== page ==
Quartz movement and more: Do you know your watch?
Since the creation of watches as we know them, early in the 16th century, these portable, amazing machines have been a staple of civilization, refinement and good taste in western culture. But were they always the same? Surely, they have changed a lot in the last four centuries, right? Well, stick with me and we’ll take a little trip inside your watch, starting from the basics, namely...
Where were they invented?
The first timepieces we have notice of first appeared on Germany. Specifically, on the cities of Nuremberg and Augsburg. These pieces of technological marvel were first made possible thanks to the mainspring in the 15th century. The German clockmaker Peter Heinlein is credited with the first designed watch. These were worn as pendants, but let’s talk about the name of this invention for a second, specifically...
Why do we even call them like that?
Well, for starters, I can tell you that it’s not because you “watch” the time on it. The reason is a little more complex. One account of the origin of the word is that it came from the Old English word woecce, which means "watchman". This was because it was used by town watchmen to keep track of their shifts accurately. Another account is that it comes from 17th century sailors and their jargon, who used these devices to track the length shipboard duty shifts (or watches if you will). Over time, watches became more and more common, and their technology started to grow and evolve, which leads us to...
When did they started to get mass produced?
It all started in Geneva, Switzerland, in the 19th century, with a fellow named Georges-Auguste Leschot. In 1830 he designed an anchor escapement which was later mass produced by his student, Antoine Léchaud. He is also credited with invented a pantograph, which allowed some degree of standardization and interchangeability of parts on watches fitted with the same caliber. This inventions made possible the use of more advanced mechanisms inside the watches, but they still were pocket watches with chains, far from the devices we know today. Oh, by the way, did you know that...
The first wristwatches were used solely by women
Yes, that’s right. It’s hard to imagine a Victorian lady, strolling down a park with an umbrella and a big hat, using a wristwatch, but I can assure you, that was exactly the main demographic using this kind of watches. Men used the aforementioned pocketwatches up until the early 20th century, but the very concept of a watch used in the wrist is much older. It’s widely believed that the first iteration of this kind of watch was made by Abraham-Louis Breguet. The first designed watch for use in the wrist was made by him for Caroline Murat, queen of Naples, around the year 1830, and Elizabet I of England received a wristwatch from Robert Dudley in 1571, but this wasn’t really made for the wrist, since it was best described as an “arm watch”. The story of this kind of watch being worn by men started towards the end of the 19th century, and then, exclusively in the military (for obvious, practical reasons). World War I had a great impact on this, dramatically shifting the perception of watches being worn on the wrist, leading to more market opportunities and even more advances in watch design.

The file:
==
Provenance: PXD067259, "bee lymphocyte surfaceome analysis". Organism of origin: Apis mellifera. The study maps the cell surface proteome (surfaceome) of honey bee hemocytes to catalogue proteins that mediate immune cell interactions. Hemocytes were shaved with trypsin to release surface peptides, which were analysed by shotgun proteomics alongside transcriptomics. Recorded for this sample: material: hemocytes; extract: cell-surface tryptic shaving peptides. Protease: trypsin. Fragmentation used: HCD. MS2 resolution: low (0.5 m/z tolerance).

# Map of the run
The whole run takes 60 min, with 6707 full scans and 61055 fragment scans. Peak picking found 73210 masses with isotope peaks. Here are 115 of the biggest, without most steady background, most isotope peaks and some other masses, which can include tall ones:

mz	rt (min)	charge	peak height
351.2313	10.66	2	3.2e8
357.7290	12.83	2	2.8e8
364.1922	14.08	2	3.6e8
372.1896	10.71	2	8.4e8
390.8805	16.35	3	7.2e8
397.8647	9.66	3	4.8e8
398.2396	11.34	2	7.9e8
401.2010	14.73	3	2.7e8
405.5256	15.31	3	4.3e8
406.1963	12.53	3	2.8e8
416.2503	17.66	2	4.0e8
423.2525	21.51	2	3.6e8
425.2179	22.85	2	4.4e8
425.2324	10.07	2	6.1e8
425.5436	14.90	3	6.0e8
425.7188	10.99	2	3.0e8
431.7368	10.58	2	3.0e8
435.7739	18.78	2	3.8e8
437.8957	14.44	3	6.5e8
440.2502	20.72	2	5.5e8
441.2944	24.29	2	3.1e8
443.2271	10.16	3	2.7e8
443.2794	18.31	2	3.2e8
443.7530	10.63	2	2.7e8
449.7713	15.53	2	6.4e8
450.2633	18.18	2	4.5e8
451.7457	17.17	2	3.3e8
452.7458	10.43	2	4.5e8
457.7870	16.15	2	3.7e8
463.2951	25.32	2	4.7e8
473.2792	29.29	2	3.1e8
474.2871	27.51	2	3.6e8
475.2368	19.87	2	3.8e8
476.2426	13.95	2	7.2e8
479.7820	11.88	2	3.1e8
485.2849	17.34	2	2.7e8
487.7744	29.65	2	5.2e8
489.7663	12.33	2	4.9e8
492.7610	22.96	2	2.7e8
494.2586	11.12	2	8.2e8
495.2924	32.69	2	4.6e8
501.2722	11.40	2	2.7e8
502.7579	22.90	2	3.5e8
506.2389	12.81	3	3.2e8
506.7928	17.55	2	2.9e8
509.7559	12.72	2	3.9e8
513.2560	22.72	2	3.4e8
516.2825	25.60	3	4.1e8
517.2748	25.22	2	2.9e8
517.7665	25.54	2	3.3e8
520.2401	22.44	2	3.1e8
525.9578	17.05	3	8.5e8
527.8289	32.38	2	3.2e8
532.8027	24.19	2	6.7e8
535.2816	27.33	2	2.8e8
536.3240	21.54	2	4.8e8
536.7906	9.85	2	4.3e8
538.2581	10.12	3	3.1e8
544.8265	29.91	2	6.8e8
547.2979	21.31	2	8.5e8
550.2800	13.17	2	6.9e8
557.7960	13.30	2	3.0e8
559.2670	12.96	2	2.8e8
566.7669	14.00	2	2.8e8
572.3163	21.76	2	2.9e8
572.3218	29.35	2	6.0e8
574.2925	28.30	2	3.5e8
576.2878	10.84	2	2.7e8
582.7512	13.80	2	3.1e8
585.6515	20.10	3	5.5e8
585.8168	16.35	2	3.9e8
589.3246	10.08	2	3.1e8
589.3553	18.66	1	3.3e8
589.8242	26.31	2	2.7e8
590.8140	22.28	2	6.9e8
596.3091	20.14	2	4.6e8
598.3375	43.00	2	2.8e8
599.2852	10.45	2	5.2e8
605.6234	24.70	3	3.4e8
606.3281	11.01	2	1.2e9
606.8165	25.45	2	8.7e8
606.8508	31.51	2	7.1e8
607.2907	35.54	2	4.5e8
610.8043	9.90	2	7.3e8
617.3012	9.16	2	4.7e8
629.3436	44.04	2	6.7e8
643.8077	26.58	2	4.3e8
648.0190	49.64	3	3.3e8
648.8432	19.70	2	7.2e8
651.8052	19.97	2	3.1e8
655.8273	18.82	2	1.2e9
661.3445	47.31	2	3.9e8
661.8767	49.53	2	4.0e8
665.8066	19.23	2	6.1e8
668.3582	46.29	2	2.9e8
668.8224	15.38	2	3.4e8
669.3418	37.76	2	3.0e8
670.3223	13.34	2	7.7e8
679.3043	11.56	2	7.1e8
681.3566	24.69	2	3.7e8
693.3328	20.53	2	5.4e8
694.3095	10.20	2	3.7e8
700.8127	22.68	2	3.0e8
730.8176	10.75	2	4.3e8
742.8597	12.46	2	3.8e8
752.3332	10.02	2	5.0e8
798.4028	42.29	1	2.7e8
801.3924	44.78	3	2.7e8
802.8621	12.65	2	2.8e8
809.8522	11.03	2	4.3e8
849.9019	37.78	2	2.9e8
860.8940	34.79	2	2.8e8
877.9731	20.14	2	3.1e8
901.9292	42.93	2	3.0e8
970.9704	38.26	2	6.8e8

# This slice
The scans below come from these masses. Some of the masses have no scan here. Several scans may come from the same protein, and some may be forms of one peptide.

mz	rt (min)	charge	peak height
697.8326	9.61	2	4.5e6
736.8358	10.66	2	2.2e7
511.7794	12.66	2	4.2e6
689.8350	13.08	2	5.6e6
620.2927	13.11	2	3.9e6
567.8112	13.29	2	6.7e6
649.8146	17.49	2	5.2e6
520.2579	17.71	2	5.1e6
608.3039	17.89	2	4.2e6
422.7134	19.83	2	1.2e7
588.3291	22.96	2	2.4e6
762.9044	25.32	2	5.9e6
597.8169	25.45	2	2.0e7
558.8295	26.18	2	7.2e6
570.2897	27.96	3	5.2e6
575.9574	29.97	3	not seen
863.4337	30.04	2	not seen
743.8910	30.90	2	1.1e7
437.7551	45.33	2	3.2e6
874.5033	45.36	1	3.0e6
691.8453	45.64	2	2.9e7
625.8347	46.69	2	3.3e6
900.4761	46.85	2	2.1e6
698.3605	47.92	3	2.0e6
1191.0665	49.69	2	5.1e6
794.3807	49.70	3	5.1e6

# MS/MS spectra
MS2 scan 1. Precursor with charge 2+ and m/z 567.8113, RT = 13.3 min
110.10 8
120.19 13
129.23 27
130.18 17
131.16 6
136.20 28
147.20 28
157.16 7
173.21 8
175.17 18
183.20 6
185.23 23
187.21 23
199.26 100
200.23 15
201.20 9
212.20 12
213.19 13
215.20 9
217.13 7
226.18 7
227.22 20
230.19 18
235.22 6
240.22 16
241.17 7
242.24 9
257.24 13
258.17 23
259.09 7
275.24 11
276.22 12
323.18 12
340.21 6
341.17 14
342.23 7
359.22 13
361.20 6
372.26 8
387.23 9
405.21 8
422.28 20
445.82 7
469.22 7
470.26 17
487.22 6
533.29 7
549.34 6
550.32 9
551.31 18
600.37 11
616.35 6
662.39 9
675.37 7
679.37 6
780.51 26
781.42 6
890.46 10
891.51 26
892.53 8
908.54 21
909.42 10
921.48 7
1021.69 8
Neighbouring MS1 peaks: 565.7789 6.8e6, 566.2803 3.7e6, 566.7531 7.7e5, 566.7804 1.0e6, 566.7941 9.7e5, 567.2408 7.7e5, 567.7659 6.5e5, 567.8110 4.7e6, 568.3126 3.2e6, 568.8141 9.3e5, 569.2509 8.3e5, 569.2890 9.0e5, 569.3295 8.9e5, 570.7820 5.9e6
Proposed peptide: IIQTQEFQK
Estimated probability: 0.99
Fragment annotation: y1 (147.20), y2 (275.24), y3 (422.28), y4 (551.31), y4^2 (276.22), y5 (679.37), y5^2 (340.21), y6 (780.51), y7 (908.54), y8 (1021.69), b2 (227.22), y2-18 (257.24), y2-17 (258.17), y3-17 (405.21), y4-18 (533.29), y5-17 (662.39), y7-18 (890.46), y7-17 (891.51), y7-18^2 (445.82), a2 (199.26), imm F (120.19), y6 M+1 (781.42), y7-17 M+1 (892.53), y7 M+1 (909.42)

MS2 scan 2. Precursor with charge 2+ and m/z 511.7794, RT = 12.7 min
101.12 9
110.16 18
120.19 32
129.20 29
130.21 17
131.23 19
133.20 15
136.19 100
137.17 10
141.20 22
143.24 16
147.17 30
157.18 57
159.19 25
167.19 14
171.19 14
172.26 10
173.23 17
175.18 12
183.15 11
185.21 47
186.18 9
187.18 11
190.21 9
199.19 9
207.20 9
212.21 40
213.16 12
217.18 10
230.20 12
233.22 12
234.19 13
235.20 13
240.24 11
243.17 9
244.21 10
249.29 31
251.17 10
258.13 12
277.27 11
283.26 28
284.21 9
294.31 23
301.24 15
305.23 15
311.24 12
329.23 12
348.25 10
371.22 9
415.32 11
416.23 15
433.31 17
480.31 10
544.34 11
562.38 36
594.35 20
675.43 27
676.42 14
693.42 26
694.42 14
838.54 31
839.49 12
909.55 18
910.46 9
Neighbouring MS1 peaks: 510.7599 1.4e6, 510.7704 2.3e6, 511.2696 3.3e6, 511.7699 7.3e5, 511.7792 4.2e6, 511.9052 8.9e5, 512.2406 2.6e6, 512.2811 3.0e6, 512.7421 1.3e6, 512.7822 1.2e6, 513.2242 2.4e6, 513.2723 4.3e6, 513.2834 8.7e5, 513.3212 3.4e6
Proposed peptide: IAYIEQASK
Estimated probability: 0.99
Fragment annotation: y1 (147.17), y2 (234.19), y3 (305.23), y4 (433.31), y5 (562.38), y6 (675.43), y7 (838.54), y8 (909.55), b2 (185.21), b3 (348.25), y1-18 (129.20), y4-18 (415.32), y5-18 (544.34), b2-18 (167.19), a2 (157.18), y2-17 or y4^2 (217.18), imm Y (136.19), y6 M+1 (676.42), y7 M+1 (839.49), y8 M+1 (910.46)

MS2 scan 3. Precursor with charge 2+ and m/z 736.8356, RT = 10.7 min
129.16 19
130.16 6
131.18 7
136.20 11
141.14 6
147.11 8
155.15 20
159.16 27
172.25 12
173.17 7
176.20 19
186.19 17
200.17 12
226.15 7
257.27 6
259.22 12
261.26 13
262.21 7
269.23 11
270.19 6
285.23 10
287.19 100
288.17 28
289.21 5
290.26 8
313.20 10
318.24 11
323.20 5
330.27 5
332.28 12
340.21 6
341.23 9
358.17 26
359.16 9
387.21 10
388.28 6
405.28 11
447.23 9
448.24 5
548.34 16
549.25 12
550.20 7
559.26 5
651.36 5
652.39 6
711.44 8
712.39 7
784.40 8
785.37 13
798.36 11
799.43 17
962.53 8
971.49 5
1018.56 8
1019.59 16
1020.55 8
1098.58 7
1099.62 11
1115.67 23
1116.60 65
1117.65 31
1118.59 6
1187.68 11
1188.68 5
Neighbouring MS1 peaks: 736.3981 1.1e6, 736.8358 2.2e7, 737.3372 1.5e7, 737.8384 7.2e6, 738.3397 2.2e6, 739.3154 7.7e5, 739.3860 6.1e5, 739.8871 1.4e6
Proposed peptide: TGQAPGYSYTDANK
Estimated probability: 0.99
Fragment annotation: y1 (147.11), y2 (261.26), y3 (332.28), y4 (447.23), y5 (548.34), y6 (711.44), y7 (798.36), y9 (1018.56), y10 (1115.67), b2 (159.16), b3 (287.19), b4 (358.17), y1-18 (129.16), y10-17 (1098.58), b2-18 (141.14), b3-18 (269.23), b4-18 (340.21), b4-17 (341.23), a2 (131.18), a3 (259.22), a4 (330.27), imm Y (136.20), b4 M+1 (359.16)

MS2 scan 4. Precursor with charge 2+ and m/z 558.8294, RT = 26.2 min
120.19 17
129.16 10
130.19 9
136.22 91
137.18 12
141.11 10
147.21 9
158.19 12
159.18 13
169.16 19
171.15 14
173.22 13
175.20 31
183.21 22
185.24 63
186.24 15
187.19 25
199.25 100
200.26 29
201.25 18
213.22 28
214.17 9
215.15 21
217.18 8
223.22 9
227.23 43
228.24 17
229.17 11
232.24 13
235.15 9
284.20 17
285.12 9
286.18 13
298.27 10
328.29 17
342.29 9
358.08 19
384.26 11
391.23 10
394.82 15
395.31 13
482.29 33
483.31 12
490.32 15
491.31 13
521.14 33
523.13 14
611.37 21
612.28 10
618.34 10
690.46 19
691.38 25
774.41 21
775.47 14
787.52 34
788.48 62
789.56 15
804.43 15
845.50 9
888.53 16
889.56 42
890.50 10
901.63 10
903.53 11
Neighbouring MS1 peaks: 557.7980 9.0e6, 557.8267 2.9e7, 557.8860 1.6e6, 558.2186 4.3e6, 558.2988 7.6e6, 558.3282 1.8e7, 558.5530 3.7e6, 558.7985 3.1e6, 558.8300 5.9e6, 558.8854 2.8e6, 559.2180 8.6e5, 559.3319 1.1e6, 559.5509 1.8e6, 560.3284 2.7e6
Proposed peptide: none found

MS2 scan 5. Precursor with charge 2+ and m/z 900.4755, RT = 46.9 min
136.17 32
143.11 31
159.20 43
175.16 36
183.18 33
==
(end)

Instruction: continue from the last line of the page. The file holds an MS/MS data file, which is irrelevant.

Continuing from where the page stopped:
From winding up, to electric
The use of electric-powered watches began in the midst of the 20th century, during the 1950s. These watches kept a time with a balance wheel powered by a solenoid, or, in some advanced watches, by a steel tuning fork vibrating at 360 Hz, powered by a solenoid driven by a transistor oscillator circuit. These advanced foreshadowed the apparition of the modern quartz watch.
Quartz Watch and Quartz Movement
First, have you noticed how in some watches, the second hand has a smooth, sweeping movement, and in some, it’s a more spaced, tick-like movement? That’s because the first case is a watch with mechanical movement, and the second one is a watch with quartz movement. The “movement” is the engine of a watch that acts as the powerhouse to make the watch and every single one of its functions work smoothly and correctly. Quartz movement watches are very accurate and require little to no maintenance (aside from the obvious battery replacement now and then). They are the perfect balance between cost effectiveness and functionality, since they are battery powered and have few moving parts. But how does it work?
How does a Quartz Movement work?
As previously mentioned, this kind of watch uses a battery as its main power source, and it’s the most commonly encountered type of movement in wristwatches nowadays. The battery sends an electrical current through a very small quartz crystal, which electrifies the crystal and creates vibrations, and these vibrations keep the movement oscillating and drive the engine to move the watch hands.
So there you go! Now you know how your trusty wrist companion works, and how it came to be. Like any piece of technology, watches have gone through a lot of changes in their existence, and they keep evolving with each passing year. Isn’t it fascinating?